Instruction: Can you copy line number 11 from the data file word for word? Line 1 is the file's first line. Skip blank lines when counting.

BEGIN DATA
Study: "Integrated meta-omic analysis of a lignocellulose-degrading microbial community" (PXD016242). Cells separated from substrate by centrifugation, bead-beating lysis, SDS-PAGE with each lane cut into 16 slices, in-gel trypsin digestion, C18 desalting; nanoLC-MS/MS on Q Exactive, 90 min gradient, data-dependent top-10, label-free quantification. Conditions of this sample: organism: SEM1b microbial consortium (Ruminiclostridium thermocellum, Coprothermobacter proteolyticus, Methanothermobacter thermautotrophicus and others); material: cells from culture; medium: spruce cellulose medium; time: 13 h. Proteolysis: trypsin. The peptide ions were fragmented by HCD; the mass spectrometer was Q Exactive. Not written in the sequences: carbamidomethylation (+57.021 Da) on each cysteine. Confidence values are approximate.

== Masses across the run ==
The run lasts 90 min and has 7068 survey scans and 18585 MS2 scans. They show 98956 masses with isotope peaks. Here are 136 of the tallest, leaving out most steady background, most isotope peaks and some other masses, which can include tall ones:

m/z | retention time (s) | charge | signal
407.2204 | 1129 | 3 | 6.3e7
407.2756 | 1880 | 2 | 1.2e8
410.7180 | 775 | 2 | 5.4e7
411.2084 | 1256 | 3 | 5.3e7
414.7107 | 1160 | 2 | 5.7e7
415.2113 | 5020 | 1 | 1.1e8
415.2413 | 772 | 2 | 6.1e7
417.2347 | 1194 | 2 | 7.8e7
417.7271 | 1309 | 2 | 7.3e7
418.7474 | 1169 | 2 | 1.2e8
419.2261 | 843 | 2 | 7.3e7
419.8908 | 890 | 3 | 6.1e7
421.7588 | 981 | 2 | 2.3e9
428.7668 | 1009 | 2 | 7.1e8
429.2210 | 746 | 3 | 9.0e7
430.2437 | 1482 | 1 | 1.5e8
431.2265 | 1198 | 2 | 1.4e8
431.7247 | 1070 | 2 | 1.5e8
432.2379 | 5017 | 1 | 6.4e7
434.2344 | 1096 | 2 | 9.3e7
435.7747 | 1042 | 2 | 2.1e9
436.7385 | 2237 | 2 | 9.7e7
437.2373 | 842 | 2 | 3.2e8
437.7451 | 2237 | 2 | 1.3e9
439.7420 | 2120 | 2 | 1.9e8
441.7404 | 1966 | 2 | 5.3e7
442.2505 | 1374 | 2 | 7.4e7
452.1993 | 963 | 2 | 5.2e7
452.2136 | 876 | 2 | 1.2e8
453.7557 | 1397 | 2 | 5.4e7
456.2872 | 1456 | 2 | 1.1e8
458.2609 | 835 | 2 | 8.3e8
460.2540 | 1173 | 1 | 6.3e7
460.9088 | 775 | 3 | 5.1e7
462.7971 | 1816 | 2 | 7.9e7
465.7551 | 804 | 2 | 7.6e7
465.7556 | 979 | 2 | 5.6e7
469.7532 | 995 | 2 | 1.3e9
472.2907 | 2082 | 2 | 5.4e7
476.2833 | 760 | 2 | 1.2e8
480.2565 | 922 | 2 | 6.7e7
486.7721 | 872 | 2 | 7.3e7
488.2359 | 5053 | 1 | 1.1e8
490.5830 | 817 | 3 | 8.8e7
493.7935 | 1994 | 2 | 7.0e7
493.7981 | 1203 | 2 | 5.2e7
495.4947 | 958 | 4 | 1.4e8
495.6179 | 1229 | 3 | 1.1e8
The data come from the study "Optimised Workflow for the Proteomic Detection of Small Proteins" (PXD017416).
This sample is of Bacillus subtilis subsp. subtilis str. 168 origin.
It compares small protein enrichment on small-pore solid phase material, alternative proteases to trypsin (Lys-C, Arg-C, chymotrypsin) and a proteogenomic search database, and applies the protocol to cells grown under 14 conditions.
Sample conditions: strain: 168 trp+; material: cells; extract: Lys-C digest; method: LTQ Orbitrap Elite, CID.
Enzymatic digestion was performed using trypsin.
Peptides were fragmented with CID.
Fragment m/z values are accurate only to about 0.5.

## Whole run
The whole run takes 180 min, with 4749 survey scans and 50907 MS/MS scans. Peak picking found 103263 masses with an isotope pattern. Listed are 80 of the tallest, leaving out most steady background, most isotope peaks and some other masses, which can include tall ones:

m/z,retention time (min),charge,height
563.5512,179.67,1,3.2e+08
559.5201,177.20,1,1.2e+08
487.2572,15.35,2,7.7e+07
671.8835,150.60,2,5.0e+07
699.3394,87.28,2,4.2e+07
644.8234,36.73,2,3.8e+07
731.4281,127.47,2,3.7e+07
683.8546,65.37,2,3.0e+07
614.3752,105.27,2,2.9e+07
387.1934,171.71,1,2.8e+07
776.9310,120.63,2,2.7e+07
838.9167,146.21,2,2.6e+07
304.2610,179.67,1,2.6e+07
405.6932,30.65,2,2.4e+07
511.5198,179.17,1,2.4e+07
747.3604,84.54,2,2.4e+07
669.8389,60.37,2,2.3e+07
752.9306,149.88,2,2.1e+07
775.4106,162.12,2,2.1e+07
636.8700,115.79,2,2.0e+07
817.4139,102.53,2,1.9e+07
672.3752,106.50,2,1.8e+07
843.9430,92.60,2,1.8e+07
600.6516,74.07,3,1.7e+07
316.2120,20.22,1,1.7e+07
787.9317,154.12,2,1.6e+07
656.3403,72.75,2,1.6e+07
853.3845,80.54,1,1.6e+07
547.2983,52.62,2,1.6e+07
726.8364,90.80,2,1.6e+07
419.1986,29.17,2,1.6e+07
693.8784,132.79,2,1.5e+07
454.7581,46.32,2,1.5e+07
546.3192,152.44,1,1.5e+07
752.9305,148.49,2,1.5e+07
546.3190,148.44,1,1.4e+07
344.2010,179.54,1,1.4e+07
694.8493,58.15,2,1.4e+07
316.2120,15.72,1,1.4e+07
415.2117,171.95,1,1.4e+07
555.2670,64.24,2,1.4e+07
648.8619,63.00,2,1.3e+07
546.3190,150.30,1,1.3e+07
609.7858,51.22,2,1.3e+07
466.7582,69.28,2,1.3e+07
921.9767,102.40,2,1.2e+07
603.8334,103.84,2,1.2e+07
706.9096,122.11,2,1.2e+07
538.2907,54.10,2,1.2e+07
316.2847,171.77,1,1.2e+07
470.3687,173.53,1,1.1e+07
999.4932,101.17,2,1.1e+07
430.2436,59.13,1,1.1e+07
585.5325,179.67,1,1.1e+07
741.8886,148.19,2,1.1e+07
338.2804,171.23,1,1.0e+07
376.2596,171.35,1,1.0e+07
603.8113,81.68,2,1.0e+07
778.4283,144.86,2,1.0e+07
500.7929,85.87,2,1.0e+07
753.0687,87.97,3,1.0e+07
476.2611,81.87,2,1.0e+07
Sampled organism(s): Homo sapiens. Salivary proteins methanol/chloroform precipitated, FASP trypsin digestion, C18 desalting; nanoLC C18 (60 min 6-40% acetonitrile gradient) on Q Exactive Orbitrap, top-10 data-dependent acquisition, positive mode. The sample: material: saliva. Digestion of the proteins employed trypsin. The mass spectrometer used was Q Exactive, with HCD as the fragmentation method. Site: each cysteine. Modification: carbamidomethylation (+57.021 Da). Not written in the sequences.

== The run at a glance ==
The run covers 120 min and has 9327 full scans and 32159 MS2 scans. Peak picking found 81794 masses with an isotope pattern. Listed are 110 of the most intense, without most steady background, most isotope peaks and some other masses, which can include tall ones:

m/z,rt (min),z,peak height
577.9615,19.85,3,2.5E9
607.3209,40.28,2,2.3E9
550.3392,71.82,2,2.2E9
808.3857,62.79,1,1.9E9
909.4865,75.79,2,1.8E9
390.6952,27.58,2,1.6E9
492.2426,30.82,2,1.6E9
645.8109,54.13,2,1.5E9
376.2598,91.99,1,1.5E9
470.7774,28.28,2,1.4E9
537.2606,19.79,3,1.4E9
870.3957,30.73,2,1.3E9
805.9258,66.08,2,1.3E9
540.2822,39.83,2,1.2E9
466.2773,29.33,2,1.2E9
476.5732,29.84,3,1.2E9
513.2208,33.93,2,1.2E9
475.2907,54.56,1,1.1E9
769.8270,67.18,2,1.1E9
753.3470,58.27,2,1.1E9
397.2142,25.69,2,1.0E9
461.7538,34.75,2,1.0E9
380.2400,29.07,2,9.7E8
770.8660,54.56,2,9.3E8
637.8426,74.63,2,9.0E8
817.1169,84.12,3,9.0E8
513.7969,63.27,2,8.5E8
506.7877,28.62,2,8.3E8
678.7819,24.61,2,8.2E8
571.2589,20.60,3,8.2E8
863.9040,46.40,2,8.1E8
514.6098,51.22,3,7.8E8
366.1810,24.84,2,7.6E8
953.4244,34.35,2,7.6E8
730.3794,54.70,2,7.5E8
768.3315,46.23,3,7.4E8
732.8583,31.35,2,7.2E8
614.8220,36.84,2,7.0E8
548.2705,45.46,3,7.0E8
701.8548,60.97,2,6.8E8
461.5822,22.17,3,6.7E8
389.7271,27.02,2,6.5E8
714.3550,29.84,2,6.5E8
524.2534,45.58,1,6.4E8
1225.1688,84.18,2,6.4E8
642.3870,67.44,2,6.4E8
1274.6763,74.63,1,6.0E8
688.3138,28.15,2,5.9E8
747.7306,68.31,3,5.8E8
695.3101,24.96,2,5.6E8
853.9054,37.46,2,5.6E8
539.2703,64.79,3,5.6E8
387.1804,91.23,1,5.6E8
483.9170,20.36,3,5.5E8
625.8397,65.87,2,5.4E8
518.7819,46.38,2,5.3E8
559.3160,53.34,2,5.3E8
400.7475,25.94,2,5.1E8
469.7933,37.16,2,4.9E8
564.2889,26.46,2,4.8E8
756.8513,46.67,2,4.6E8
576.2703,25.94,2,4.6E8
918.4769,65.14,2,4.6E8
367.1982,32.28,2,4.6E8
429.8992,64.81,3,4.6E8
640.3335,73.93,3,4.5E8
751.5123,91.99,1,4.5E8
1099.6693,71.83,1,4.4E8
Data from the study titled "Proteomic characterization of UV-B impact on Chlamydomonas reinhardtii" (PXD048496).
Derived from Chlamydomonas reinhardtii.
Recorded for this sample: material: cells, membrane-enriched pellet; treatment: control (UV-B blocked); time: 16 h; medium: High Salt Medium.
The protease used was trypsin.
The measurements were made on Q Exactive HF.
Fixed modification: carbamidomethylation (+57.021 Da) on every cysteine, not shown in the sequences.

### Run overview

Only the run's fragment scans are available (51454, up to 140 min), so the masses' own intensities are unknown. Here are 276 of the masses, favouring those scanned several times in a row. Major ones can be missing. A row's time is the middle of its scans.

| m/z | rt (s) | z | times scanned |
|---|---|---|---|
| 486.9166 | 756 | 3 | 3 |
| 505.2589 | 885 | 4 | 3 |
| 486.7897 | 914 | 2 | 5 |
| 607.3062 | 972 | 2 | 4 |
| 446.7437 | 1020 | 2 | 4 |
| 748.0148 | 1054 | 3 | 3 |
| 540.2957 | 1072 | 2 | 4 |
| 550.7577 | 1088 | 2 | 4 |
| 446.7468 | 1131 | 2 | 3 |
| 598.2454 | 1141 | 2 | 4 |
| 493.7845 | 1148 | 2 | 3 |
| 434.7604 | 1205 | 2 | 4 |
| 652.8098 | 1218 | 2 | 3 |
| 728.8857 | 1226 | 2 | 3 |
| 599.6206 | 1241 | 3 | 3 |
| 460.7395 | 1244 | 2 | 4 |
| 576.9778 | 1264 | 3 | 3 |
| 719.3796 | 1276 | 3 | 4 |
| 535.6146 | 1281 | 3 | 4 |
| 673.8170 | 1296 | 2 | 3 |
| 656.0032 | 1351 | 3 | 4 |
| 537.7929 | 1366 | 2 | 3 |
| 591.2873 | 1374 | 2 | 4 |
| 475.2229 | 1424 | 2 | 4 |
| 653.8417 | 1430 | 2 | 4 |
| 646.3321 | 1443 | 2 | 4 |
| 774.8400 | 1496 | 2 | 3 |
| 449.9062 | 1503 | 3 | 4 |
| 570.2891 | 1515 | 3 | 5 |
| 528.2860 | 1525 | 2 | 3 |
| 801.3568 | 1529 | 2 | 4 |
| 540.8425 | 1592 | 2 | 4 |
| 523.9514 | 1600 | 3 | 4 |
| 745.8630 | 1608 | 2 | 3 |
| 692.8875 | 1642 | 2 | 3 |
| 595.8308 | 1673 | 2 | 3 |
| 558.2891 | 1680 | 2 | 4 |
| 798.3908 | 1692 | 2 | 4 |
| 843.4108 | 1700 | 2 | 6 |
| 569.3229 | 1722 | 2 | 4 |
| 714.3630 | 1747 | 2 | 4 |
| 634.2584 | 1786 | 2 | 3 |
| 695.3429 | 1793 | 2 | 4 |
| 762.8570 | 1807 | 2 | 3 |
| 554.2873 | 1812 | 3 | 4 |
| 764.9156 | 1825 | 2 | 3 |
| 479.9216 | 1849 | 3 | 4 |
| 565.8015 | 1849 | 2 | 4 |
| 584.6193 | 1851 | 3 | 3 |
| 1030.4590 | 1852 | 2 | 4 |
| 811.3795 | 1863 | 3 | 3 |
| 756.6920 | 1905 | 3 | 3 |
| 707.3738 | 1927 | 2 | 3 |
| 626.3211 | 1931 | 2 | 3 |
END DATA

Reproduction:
415.2413 | 772 | 2 | 6.1e7